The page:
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Memphis residents told to evacuate

MEMPHIS — The Coast Guard closed a stretch of the swollen Mississippi to barge traffic Friday in a move that could cause a backup along the mighty river, while police farther south in Memphis went door to door, warning thousands of people to leave before they get swamped.

Emergency workers in Memphis handed out bright yellow fliers in English and Spanish that read, "Evacuate!!! Your property is in danger right now."

All the way south into the Mississippi Delta, people faced the question of whether to stay or go as high water rolled down the Big Muddy and backed up along its tributaries, breaking flood records that have stood since the Depression.

Because of levees and other flood defenses built over the years, engineers said it is unlikely any major metropolitan areas will be inundated as the water pushes downstream over the next week or two, but farms, small towns and even some urban areas could see extensive flooding.

"It's going to be nasty," said Bob Bea, a civil engineer at the University of California at Berkeley who investigated levee failures in New Orleans after Hurricane Katrina in 2005.

How bad it gets depends on how well the flood protection systems have been built and maintained, he said.

The Coast Guard closed a five-mile stretch of the Mississippi to protect Caruthersville, Mo., and said barges could be banned for up to eight days. The fear was that the wake from big boats would push water over a floodwall and into the town of 6,700.

Lynn Muench, a vice president of the American Waterways Operators, an industry group, said the eight-day shutdown would have a multimillion-dollar effect on the barge industry and slow the movement of many products.

"It's just like if you took out every bridge going over the Mississippi what that would mean to railroad and vehicle traffic," Muench said.

In Tennessee, local authorities were uncertain they had legal authority to order evacuations and hoped the fliers would persuade people to leave. Bob Nations, director of emergency management for Shelby County, which includes Memphis, said there was still time to get out.

The river is not expected to crest until Wednesday.

About 950 households in Memphis and about 135 other homes in Shelby County were getting the notices, Shelby County Division fire Chief Joseph Rike said.

Farther south, parts of the Mississippi Delta began to flood, sending white-tail deer and wild pigs swimming to dry land, submerging yacht clubs and closing floating casinos.

Bea, the civil engineer, said he is concerned because some levees across the United States have been built with inferior dirt, or even sand, and have been poorly designed.

"The standards we use to build these things are on the horribly low side if you judge them by world criteria and conditions," he said. "The breaches, as we learned in New Orleans, are the killers."

How long the high water lingers, and how much damage it does to the earthen walls of the levees as it goes down, are crucial factors.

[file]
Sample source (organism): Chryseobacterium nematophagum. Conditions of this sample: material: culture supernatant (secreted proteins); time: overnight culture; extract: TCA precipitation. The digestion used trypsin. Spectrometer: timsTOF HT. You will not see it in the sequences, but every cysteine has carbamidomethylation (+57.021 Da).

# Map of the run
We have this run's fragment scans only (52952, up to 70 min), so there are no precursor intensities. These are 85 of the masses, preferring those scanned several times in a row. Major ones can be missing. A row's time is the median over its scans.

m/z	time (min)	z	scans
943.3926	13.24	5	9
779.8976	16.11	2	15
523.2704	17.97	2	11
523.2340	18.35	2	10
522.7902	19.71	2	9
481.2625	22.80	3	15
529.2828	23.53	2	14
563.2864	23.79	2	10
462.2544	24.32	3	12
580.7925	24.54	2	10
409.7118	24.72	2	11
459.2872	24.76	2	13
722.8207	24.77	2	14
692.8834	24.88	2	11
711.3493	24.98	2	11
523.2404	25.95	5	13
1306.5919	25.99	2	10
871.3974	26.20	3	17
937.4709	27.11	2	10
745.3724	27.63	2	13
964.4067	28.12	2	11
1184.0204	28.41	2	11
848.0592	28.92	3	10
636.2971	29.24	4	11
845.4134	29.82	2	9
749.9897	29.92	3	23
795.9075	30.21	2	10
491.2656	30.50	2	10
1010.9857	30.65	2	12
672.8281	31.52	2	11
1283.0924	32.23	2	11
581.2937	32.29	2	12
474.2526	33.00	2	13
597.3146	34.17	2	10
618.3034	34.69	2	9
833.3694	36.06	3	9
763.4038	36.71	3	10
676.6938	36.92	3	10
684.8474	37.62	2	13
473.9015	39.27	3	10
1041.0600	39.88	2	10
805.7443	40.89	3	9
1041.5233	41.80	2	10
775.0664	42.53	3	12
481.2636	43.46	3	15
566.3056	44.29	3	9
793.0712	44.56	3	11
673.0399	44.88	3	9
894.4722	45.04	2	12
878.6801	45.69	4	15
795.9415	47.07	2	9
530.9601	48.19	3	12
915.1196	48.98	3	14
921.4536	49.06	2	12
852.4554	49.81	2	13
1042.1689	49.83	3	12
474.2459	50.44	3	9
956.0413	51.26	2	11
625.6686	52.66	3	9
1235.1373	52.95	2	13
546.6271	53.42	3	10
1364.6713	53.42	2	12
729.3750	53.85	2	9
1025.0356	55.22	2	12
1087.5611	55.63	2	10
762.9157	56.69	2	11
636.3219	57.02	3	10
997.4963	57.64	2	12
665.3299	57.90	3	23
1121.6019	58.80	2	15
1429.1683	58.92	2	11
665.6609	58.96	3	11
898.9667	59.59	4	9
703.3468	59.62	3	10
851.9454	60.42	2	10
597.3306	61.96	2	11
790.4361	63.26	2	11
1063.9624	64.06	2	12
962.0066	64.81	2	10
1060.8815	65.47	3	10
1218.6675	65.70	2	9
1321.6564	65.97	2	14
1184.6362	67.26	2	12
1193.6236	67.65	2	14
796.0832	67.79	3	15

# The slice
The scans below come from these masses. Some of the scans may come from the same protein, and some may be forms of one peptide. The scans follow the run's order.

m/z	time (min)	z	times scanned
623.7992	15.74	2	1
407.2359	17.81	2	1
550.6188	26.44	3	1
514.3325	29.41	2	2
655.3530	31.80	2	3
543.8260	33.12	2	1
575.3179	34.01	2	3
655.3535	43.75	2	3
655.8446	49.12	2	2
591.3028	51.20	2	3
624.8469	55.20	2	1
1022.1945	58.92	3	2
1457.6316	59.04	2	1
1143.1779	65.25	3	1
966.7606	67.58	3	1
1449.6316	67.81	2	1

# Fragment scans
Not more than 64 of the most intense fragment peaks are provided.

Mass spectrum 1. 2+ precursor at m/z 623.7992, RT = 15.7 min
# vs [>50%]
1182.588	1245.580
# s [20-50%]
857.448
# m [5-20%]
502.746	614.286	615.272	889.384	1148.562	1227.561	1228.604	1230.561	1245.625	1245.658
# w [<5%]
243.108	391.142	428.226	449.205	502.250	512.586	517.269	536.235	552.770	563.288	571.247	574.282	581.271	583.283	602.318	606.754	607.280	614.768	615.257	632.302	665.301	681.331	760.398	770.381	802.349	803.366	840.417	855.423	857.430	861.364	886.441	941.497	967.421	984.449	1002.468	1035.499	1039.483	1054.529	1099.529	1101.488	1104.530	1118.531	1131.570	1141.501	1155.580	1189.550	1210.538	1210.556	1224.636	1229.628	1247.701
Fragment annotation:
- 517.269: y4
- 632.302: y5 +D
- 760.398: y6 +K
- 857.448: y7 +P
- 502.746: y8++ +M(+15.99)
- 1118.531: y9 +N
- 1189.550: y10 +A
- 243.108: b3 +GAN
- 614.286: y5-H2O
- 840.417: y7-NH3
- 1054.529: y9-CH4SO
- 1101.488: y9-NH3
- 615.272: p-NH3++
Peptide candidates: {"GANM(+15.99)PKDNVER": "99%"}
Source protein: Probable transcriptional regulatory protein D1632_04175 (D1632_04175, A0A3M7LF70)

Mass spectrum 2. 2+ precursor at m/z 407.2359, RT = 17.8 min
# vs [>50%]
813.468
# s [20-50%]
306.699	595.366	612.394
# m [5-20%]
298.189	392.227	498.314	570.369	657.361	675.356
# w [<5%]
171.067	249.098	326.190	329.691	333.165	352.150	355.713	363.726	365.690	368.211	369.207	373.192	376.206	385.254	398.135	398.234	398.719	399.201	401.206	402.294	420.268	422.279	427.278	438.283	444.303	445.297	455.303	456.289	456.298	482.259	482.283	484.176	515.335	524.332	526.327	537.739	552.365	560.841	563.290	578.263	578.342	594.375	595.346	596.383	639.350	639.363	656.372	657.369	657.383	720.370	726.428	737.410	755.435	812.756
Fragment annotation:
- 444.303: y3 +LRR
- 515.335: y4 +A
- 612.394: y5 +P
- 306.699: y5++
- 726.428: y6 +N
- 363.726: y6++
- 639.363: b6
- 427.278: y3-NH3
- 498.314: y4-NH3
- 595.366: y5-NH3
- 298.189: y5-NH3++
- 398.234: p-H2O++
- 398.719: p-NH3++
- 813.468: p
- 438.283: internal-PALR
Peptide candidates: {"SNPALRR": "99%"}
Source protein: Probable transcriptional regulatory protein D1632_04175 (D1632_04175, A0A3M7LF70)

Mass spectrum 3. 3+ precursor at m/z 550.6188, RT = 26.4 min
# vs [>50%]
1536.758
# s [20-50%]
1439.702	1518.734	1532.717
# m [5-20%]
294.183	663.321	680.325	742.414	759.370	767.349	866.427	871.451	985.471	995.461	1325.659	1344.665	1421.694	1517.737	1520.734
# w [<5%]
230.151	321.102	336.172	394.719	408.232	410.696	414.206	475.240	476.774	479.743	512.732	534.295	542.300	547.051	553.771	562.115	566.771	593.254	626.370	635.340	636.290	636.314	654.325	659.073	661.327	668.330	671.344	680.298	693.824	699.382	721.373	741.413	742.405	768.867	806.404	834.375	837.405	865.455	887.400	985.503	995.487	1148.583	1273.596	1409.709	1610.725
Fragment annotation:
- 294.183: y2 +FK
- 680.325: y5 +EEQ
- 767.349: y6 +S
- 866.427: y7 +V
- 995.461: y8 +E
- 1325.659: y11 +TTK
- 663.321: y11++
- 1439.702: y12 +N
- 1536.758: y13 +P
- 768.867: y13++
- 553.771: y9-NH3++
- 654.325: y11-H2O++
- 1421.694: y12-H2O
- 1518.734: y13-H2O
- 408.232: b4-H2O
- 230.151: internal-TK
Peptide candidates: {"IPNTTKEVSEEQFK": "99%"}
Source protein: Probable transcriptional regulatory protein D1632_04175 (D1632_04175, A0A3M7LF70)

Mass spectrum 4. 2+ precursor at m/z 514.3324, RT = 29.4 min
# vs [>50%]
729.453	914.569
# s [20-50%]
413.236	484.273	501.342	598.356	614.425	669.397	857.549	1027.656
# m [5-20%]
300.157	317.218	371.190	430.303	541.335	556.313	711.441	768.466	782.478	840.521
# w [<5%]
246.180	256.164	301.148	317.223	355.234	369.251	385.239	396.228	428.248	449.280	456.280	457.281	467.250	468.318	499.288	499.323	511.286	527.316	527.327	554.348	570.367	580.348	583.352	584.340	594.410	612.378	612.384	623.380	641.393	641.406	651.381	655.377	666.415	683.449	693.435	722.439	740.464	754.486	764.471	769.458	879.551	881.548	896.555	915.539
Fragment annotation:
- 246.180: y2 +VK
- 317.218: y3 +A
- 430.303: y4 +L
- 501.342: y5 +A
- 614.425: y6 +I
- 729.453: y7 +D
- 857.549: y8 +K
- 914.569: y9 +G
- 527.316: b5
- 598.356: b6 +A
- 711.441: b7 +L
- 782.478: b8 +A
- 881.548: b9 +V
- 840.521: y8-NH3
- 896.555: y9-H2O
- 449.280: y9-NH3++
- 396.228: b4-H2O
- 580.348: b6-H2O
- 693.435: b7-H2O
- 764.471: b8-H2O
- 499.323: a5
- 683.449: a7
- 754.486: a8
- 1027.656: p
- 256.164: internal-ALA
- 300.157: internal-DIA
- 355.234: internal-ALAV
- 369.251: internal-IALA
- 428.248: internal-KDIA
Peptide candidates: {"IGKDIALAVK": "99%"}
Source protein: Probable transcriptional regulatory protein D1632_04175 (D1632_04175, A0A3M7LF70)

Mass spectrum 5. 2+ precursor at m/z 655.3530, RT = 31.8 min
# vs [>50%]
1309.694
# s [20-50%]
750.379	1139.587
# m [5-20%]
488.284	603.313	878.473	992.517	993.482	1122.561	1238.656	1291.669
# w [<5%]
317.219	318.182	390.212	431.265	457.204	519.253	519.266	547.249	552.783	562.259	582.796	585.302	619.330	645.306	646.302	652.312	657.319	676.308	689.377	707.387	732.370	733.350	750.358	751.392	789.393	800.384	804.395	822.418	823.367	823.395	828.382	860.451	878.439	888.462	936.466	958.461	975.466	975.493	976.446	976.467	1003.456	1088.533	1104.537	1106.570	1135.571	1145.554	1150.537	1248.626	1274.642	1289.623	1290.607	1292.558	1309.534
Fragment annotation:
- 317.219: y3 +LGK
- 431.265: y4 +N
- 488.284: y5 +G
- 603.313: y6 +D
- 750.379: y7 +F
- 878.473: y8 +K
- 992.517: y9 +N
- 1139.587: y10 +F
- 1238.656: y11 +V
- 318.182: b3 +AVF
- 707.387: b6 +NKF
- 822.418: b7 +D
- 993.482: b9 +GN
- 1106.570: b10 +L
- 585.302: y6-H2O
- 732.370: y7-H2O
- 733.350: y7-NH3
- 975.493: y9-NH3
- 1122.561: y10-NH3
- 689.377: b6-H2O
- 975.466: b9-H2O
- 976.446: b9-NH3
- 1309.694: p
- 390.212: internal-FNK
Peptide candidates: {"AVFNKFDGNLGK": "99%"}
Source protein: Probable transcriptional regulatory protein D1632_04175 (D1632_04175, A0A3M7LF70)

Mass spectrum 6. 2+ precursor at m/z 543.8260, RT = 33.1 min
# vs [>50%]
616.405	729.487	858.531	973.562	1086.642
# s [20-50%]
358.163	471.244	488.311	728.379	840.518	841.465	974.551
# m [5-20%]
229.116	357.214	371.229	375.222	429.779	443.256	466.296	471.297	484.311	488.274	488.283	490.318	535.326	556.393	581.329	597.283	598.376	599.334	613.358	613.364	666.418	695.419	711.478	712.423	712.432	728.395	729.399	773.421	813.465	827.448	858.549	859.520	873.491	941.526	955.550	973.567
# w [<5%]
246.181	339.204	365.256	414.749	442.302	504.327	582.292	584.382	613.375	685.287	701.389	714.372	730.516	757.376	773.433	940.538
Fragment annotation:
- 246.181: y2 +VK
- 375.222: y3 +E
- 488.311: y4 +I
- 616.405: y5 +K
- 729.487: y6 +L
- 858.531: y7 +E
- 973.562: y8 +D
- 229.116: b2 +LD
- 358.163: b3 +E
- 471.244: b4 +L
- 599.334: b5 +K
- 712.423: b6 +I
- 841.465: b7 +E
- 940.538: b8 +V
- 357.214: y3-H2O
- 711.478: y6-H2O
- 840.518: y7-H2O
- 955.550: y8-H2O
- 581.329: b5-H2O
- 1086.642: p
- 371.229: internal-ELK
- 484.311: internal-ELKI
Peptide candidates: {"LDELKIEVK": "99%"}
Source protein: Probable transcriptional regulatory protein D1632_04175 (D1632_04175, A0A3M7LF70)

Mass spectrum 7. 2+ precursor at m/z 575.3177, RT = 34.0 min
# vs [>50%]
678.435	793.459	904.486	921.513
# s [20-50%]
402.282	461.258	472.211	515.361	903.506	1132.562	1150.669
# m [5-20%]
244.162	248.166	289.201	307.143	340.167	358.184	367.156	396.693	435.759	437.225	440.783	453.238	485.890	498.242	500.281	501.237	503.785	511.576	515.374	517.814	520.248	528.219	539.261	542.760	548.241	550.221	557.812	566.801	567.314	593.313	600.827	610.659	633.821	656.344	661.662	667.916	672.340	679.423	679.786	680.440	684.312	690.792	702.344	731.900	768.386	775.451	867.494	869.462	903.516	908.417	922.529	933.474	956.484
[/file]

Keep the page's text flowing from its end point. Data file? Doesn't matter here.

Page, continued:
"The whole summer will have to be watched," said J. David Rogers, a civil engineer at the Missouri University of Science and Technology.

Vermont floods

MONTPELIER, Vt. — Already at its highest level ever, Lake Champlain surpassed flood stage by 3 feet Friday, leaving hundreds of homes destroyed or damaged in a slowly unfolding catastrophe on island communities and the New York and Vermont sides of the 120-mile-long lake.

Teams from the Federal Emergency Management Agency will be in Vermont on Tuesday to begin assessing damage, said spokesman Dennis Pinkham. Authorities said it could be weeks before floodwaters recede.

Tornado zone feels neglected

HARVEST, Ala. — The Rev. Michael Katschke is worried, but not about running out of the food, diapers and other supplies he hands out to tornado victims at the Crosswinds United Methodist Church in northern Alabama. Katschke is worried about the rest of the country just moving on. "They're going to forget us just like they forgot about Japan," he said. The search for bodies is still going on in parts of the tornado-ravaged South, but the country's worst natural disaster since Hurricane Katrina is already fading from the public consciousness. That means donations and out-of-state volunteers will likely drop off as the region tries to recover after tornadoes killed at least 329 people and destroyed communities across seven states. "It depends on the news cycle, but the reality is, you generally only have three or four days" to keep the attention of the broader public, said Mickey Caison, who oversees disaster relief efforts for the Southern Baptist Convention's North American Mission Board. "Typically, when the national media moves on, that window of opportunity closes."

Memphis residents told to evacuate 05/06/11 [Last modified: Friday, May 6, 2011 11:23pm]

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